Although PCOS has got a genetic inheritance and could be the interaction of several genes, still no single cause alone can account for the spectrum of abnormalities in PCOS. Lifestyle changes, diet, exercise, weight control can go a long way in nullifying the symptomatology of PCOS, all this by combating with Insulin resistance. Insulin is a hormone secreted by the beta cells of pancreas, that helps in the metabolism of carbohydrate, fats and protein. Insulin causes increase in the uptake of glucose by muscle and adipose tissues. This Insulin resistance and concomitant hyperinsulinaemia is one of the major culprits in aggravating the condition of PCOS. Insulin resistance decreases a substance called sex hormone binding globulin, which in turn causes increase in the amount of free testosterone in the body. Insulin resistance also alters the ovarian steroidogenesis, creating a hyperandrogenic environment, all these unfavourable for a normal menstrual or reproductive physiology in females.

 

Obesity resulting from excess nutrient intake can cause insulin resistance by an increase in the production of agents like Tumour Necrosis Factor α, that impair insulin action; and also a decrease in the production of insulin sensitizing compounds. Weight reduction decreases the level of circulating free androgen and insulin level and can also cause spontaneous resumption of menses. Regarding diet, there’s a term called “nutrient toxicity” which is an important cause of insulin resistance. Both excess glucose and excess fats can cause insulin resistance in the muscle,fatty tissues and liver; by causing impairment in glucose transport and/or impairment in beta cell function of the pancreas.

 

Role of Diet

High fibre diet and a low glycaemic index diet can combat insulin resistance by slowing down digestion, meaning they do not cause insulin level to rise as much or as quickly as other food;this is beneficial to the girl or woman with PCOS.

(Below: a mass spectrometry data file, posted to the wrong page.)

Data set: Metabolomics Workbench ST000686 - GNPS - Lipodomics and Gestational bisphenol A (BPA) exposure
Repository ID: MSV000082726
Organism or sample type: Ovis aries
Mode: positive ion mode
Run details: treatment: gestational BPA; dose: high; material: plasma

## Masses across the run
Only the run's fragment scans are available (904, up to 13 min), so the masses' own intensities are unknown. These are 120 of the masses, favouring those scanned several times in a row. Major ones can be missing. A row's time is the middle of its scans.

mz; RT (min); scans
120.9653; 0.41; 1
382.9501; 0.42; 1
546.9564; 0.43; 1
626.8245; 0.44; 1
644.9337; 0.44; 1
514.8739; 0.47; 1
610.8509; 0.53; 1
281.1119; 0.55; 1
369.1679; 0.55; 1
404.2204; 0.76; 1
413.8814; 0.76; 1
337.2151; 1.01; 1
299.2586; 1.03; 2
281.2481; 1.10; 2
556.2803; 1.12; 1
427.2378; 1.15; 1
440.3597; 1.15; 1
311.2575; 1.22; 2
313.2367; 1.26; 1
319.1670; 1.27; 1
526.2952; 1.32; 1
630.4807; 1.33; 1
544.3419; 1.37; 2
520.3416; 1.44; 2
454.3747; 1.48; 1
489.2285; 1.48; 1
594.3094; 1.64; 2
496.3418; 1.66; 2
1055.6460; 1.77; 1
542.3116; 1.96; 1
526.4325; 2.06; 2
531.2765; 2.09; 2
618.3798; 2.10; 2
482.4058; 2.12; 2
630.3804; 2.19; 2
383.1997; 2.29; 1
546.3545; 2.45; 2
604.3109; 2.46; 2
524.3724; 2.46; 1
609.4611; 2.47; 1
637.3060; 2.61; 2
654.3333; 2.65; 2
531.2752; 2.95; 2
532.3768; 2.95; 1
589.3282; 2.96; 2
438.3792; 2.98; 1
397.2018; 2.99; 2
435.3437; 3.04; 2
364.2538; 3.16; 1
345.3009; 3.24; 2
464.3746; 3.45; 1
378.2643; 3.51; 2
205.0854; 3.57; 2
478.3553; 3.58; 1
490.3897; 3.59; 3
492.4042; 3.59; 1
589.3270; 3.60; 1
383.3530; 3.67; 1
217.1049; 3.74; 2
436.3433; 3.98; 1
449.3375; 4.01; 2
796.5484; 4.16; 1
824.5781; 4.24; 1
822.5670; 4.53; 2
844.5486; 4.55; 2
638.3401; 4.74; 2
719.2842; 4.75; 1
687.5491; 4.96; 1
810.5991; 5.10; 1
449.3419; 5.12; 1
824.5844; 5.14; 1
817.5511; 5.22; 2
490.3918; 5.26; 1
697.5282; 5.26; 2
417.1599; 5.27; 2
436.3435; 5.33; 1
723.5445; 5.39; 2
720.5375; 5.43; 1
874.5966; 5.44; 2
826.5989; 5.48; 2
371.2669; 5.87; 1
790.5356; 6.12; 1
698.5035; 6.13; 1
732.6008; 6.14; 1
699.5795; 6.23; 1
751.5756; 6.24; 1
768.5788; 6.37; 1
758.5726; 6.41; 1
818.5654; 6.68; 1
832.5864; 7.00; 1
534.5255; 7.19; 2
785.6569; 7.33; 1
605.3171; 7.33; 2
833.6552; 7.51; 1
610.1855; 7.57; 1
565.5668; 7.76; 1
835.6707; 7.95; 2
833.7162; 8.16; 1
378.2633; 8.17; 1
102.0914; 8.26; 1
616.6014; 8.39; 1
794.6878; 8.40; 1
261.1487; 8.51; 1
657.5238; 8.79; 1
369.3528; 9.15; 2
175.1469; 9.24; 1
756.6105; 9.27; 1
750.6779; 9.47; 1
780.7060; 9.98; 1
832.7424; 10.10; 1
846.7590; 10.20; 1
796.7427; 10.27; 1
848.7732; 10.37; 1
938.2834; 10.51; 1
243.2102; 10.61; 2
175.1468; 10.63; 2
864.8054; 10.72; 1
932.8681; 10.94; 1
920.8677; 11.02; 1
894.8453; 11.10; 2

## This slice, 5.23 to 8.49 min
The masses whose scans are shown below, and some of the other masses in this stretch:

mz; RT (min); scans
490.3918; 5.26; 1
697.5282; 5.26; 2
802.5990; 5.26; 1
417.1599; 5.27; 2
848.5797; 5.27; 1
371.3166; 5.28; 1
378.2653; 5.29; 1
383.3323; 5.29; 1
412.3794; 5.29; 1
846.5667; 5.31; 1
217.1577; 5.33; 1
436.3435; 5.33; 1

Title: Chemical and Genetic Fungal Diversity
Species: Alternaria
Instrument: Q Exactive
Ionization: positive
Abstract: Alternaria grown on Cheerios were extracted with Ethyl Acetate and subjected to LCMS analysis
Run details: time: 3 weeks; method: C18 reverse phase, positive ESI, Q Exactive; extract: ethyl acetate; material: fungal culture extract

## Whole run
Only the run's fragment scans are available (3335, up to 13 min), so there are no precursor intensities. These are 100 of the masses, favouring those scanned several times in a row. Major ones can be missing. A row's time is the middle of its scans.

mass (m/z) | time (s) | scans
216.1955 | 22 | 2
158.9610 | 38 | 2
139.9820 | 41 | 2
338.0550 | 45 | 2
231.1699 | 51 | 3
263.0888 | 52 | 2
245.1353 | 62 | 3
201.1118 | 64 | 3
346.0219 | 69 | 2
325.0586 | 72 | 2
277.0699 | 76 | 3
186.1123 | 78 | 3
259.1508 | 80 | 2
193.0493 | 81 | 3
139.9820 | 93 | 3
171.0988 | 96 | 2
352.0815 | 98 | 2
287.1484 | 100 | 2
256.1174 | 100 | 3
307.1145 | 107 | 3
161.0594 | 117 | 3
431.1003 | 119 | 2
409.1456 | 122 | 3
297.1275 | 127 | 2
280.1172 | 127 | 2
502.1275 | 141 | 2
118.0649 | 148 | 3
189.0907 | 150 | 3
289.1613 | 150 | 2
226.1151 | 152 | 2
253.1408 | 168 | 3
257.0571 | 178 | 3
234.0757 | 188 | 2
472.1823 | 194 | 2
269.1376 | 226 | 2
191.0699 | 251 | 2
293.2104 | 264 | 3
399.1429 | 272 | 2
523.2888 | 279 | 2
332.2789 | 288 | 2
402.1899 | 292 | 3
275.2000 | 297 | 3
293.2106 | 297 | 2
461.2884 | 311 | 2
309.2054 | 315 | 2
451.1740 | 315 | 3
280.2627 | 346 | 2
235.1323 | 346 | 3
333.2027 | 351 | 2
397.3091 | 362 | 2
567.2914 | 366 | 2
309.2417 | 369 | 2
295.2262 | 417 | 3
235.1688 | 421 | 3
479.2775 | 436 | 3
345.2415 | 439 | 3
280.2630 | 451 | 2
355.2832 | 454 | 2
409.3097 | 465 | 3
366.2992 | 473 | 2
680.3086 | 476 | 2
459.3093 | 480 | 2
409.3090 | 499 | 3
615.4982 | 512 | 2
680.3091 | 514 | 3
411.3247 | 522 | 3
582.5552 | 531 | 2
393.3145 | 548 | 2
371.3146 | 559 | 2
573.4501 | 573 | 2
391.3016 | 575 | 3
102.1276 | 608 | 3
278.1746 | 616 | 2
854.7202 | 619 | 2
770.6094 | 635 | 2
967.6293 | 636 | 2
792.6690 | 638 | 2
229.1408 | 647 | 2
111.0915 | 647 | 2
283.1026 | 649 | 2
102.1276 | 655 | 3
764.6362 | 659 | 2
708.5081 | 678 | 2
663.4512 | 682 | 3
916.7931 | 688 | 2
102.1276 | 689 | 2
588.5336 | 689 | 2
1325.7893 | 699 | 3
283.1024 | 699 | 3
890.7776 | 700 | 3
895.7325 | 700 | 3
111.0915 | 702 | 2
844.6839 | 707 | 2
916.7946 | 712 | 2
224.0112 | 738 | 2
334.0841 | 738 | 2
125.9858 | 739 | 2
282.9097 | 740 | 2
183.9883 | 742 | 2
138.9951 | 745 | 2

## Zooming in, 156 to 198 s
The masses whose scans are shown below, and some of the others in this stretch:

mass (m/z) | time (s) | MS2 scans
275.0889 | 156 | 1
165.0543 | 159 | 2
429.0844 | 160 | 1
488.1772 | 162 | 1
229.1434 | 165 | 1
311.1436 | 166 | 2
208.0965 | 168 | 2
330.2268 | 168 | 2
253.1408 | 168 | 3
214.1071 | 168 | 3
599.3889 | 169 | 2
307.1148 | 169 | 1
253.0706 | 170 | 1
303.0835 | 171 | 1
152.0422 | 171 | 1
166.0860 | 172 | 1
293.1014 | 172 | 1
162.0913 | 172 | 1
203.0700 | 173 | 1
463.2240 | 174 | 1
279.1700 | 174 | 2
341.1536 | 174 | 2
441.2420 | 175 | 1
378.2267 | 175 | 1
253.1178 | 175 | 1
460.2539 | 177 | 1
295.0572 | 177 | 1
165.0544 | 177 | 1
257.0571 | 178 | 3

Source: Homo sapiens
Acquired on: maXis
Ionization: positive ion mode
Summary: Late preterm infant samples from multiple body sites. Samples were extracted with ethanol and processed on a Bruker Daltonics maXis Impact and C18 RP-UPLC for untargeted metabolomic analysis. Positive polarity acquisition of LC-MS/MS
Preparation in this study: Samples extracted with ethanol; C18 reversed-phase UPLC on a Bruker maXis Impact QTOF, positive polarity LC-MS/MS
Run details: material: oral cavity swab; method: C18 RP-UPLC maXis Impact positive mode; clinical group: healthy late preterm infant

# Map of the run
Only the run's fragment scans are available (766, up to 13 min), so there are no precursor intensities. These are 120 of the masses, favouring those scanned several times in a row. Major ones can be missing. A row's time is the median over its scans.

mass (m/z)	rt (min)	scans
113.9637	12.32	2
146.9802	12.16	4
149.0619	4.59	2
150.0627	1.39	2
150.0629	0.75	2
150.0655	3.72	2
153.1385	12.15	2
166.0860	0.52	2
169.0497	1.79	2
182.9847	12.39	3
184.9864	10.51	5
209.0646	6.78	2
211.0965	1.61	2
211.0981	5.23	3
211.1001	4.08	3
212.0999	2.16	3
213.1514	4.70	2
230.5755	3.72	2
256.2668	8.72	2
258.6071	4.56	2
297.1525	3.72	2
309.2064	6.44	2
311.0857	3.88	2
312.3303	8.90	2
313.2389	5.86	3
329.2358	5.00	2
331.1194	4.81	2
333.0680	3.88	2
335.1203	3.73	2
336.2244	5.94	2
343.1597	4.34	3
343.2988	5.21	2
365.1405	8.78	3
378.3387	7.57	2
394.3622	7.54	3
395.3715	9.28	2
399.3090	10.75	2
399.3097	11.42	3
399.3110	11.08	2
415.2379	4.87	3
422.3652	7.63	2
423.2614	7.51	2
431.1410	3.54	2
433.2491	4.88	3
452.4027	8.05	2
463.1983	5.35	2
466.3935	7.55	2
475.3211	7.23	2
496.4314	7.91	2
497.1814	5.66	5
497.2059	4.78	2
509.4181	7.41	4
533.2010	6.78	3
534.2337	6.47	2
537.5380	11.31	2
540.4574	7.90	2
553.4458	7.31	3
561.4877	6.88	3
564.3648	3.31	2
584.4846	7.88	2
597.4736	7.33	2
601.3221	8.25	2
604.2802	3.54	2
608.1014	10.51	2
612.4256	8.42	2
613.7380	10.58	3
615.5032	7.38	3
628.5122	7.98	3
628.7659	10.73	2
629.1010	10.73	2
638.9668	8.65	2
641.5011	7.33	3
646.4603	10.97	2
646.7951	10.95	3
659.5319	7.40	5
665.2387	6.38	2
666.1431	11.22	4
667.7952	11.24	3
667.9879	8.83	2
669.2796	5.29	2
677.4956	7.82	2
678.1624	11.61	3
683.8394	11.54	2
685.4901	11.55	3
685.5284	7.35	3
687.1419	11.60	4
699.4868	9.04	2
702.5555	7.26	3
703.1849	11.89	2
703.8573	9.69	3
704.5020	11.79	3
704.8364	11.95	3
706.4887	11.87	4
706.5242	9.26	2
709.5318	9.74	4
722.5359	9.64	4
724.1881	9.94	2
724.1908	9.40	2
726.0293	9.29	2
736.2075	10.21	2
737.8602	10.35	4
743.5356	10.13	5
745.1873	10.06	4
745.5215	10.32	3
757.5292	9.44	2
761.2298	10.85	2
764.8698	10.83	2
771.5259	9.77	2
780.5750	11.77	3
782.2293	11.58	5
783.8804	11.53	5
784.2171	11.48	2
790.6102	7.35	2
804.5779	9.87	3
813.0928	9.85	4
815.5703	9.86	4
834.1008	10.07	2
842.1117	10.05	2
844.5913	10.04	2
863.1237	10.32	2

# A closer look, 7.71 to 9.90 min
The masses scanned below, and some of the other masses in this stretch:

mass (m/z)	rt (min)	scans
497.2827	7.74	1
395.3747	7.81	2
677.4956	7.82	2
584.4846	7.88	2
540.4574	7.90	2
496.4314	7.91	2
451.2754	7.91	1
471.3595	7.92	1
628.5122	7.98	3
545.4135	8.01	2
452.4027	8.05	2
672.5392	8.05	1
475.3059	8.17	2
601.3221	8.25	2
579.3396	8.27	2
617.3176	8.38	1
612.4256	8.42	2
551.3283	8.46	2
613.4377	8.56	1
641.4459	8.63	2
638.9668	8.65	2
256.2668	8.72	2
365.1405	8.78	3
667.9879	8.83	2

A healthy PCOS diet include foods like.. Natural unprocessed foods; high fibre foods; whole grains; nuts; legumes; leafy greens; dark red fruits such as blueberries, blackberries, cherries, red grapes; fatty fish; olive oil; broccoli, cauliflower; dried beans; spices such as turmeric.

PCOS diet should avoid- Refined carbohydrate such as pastries and white bread; Fried foods such as fast food; Sugary beverages such as sodas and energy drinks; Processed meats such as hot dogs; Solid fats; Excess red meat.

 

Obesity and the metabolic consequences of this disease are carried even to the next generation and in view of the present situation where this disease is engulfing more and more of woman each day; these present day dietary habits- the crave for fast foods, soft drinks, red meat like pork; sedentary lifestyle. All these have definitely contributed to the increase in the present scenario of this disease, keeping aside an only genetic etiology. Adequate knowledge about PCOS among the population, early diagnosis and lifestyle changes can definitely change the picture of this disease in the coming future and help us to combat this emerging health problem of the modern era.

 

(The author is a Consultant (OnG) at Swagat Hospital and Research Centre, Bongaigaon, Assam)